Explain that to AOC, whose tax proposal would raise top marginal rates to 70 percent to fight the war against inequality. Like her budget-busting Green New Deal, the massive increase in taxes would wreak havoc on economic growth, employment and capital formation in the U.S.
Our Canadian neighbors would have to build a wall to keep out the hordes of Americans seeking to flee to a “tax haven” where the average rate is 26 percent.
What about poverty, then?
Poverty is a serious problem, unquestionably; but it has declined over the last 50 years. The U.S. government has spent over $750 billion on major assistance programs for low-income Americans (including food stamps, Medicaid and housing assistance), none of which is included when calculating the poverty rate.
These safety-net programs helped reduce the number in poverty, especially African Americans, Hispanics, single mothers, and those without a high school diploma. The latest U.S. Census data reveal that poverty rates have declined in 13 of 25 of the most populous metro areas, including New York, Atlanta, Washington, Miami, Chicago and Los Angeles.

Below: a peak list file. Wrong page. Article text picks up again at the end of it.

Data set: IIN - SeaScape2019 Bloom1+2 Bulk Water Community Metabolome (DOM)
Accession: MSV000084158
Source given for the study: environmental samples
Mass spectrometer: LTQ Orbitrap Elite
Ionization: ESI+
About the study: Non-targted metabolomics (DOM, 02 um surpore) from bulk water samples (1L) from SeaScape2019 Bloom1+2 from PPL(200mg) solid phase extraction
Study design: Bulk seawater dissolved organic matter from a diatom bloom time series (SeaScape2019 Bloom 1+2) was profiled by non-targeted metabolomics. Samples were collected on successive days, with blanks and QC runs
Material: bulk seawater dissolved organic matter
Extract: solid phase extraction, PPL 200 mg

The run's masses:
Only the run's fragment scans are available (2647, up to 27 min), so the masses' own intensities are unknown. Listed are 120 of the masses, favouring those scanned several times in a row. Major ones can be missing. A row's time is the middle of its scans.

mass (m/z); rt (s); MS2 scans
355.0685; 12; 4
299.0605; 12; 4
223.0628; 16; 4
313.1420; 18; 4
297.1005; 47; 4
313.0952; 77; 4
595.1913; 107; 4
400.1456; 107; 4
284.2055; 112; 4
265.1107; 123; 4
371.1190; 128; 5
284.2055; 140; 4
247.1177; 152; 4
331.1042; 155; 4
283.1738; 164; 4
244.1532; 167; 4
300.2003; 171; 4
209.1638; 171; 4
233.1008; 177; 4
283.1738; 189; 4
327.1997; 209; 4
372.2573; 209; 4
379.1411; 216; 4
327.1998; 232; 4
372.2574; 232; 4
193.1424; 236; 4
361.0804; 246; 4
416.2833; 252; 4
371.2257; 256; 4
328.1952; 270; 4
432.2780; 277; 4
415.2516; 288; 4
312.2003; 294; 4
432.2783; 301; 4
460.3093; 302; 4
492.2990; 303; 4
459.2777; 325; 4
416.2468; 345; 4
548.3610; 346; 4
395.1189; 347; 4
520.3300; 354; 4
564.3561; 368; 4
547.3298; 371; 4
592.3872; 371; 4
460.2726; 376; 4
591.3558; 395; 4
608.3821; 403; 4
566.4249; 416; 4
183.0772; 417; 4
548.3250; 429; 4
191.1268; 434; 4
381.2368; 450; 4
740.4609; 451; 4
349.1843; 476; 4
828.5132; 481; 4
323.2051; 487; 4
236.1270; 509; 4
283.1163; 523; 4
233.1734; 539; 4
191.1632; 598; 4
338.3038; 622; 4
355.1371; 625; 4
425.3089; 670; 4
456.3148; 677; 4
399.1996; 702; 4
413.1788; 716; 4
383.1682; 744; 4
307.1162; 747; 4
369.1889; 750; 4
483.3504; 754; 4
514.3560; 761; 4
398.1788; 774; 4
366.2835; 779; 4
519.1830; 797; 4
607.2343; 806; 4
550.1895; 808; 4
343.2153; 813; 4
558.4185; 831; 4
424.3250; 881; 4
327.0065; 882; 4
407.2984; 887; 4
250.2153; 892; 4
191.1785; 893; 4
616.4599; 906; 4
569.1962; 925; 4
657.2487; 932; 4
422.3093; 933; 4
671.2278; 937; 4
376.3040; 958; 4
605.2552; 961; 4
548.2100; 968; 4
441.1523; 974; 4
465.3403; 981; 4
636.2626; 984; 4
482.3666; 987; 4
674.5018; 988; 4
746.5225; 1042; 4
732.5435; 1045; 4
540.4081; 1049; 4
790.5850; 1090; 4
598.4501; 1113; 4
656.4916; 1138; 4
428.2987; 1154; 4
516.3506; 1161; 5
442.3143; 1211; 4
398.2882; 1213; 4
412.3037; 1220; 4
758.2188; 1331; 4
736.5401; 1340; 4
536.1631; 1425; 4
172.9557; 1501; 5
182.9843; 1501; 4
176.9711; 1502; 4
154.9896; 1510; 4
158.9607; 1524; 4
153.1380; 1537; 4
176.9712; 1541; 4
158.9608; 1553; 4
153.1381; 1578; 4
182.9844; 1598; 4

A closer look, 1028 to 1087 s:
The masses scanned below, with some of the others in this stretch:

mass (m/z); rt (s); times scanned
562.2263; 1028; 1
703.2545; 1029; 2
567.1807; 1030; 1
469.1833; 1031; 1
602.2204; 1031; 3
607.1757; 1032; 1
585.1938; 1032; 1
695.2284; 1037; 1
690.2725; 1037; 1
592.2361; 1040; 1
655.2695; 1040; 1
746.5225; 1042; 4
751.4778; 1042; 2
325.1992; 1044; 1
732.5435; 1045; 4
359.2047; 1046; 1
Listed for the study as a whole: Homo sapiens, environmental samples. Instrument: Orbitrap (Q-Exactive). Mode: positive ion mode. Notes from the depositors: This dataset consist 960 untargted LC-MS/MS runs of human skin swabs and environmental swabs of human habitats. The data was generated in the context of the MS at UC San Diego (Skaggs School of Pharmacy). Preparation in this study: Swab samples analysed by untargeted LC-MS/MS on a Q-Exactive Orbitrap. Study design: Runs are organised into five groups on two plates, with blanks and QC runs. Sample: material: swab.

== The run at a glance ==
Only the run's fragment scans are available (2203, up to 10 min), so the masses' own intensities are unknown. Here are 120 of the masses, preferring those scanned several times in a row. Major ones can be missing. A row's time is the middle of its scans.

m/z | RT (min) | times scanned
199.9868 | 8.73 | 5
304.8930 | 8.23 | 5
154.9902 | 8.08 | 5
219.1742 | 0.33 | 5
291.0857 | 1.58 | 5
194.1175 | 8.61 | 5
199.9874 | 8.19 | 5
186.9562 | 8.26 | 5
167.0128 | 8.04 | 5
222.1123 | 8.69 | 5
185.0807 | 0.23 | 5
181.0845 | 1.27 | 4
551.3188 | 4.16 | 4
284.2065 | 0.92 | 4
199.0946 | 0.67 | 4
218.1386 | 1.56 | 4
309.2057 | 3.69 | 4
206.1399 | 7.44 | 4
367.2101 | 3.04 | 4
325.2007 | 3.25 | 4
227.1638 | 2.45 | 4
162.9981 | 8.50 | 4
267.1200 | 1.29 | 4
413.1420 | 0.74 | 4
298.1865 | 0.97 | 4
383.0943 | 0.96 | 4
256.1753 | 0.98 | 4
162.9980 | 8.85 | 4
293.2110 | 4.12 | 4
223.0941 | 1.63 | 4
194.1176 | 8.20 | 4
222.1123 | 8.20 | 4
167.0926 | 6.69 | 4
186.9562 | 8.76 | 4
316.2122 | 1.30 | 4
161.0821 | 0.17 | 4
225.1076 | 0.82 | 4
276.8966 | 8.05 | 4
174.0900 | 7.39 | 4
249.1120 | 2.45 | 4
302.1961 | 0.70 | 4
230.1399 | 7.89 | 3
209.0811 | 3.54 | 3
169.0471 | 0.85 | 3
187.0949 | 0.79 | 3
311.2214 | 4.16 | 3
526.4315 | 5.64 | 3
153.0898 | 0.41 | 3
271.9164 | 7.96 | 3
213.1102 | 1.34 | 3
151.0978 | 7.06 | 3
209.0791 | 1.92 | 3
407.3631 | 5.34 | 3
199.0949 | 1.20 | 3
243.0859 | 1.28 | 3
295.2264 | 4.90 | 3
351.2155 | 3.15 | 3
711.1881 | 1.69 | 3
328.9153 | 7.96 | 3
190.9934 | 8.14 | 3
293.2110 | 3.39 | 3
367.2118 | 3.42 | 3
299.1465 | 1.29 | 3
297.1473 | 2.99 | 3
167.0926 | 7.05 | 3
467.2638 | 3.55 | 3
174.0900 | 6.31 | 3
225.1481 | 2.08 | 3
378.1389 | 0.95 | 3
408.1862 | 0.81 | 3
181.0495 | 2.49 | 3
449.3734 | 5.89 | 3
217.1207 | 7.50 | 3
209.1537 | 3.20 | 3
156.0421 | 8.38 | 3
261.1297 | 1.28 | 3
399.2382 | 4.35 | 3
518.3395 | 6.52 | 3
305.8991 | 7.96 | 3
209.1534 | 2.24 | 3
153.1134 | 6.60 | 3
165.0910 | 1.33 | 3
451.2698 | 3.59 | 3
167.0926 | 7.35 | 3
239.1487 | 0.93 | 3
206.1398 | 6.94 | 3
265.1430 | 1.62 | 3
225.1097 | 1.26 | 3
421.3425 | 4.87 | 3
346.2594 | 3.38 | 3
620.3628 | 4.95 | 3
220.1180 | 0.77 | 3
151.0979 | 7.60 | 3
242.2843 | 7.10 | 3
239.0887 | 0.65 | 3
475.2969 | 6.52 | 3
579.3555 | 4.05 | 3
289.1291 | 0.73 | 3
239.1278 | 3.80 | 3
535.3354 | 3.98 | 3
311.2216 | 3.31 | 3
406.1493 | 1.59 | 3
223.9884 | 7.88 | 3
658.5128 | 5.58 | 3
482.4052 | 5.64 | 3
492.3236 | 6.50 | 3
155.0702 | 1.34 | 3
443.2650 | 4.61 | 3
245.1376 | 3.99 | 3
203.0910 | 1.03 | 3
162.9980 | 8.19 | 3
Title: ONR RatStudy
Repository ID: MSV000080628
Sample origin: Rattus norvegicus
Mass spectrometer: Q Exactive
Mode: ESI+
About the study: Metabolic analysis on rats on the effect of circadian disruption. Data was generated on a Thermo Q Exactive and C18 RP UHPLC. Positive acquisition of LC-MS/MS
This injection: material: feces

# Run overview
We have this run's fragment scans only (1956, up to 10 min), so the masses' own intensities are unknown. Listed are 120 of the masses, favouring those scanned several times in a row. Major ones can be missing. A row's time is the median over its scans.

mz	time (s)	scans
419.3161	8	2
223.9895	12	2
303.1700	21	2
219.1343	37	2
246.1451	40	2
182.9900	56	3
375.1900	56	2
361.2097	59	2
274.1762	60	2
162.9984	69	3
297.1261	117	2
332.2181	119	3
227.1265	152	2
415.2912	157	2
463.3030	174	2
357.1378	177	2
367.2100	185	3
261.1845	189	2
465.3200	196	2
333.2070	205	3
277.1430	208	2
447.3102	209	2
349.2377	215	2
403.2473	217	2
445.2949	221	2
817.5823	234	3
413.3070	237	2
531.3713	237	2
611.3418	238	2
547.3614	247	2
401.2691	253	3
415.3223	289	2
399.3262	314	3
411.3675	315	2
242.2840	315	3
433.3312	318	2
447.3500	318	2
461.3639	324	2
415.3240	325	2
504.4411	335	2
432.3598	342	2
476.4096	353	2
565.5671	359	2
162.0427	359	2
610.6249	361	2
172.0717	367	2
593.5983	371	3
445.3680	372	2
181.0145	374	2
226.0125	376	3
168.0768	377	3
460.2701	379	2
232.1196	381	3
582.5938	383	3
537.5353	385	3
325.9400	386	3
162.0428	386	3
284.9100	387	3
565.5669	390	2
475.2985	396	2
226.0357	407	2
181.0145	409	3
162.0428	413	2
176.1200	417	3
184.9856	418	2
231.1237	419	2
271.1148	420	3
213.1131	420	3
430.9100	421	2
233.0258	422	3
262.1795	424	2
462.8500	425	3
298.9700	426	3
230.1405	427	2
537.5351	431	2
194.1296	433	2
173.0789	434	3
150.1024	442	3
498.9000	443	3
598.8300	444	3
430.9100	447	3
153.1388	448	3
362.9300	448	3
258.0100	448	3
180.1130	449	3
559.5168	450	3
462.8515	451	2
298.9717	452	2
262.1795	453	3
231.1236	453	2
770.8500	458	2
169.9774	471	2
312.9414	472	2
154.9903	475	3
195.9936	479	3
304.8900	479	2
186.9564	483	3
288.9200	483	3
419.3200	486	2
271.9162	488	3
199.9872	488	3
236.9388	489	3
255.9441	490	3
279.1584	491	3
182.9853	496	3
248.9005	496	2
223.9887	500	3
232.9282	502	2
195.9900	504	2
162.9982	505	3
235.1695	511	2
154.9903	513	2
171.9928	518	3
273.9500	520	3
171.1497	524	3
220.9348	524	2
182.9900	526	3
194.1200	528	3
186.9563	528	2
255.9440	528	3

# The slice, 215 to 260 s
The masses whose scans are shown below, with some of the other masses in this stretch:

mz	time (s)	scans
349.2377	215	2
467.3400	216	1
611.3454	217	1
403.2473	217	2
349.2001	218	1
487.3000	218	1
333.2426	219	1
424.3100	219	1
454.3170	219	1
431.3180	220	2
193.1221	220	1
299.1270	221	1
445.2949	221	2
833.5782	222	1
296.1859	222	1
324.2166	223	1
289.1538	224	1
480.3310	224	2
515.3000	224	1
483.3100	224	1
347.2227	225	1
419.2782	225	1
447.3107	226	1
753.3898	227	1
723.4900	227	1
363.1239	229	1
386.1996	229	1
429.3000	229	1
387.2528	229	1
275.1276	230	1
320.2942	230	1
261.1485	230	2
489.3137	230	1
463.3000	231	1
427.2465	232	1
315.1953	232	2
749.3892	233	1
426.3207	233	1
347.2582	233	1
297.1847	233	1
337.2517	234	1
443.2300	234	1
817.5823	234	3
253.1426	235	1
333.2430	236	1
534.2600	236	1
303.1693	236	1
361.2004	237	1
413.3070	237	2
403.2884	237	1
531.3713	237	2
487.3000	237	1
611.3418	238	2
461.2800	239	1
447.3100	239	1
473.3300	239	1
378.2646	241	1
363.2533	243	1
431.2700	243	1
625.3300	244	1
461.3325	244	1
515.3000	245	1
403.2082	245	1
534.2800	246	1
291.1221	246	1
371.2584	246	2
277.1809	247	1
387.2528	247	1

Returning to the issue of inequality, Nobel laureate economist Sir Angus Deaton has found, countries with the greatest degree of inequality are also the countries in which there are significant disparities in opportunity.
Toward that end, the prudent course is not to raise taxes on the producers in society but to expand opportunities, reform occupational licensing and other regulatory barriers to entrepreneurship, reform criminal justice, provide apprentice training and re-training, and child care.
Poverty alleviation — where we have made great strides — not inequality, should be of paramount importance.
Every semester I have at least one bleeding-heart student who rants about inequality. My response: “If you swap out your moped for a pre-owned Ford Taurus, why should you be concerned if I trade in my new Honda Accord next year for a C-class Mercedes-Benz?” (That usually works.)
Left-wing populism is as insidious as the right-wing variety. Expanding the economic pie, increasing opportunity and continuing to reduce poverty should by top public-policy priorities. Attacking inequality is a futile distraction.
Jerry Haar is a professor of international business at Florida International University and a Global Fellow at the Woodrow Wilson International Center for Scholars in Washington, D.C.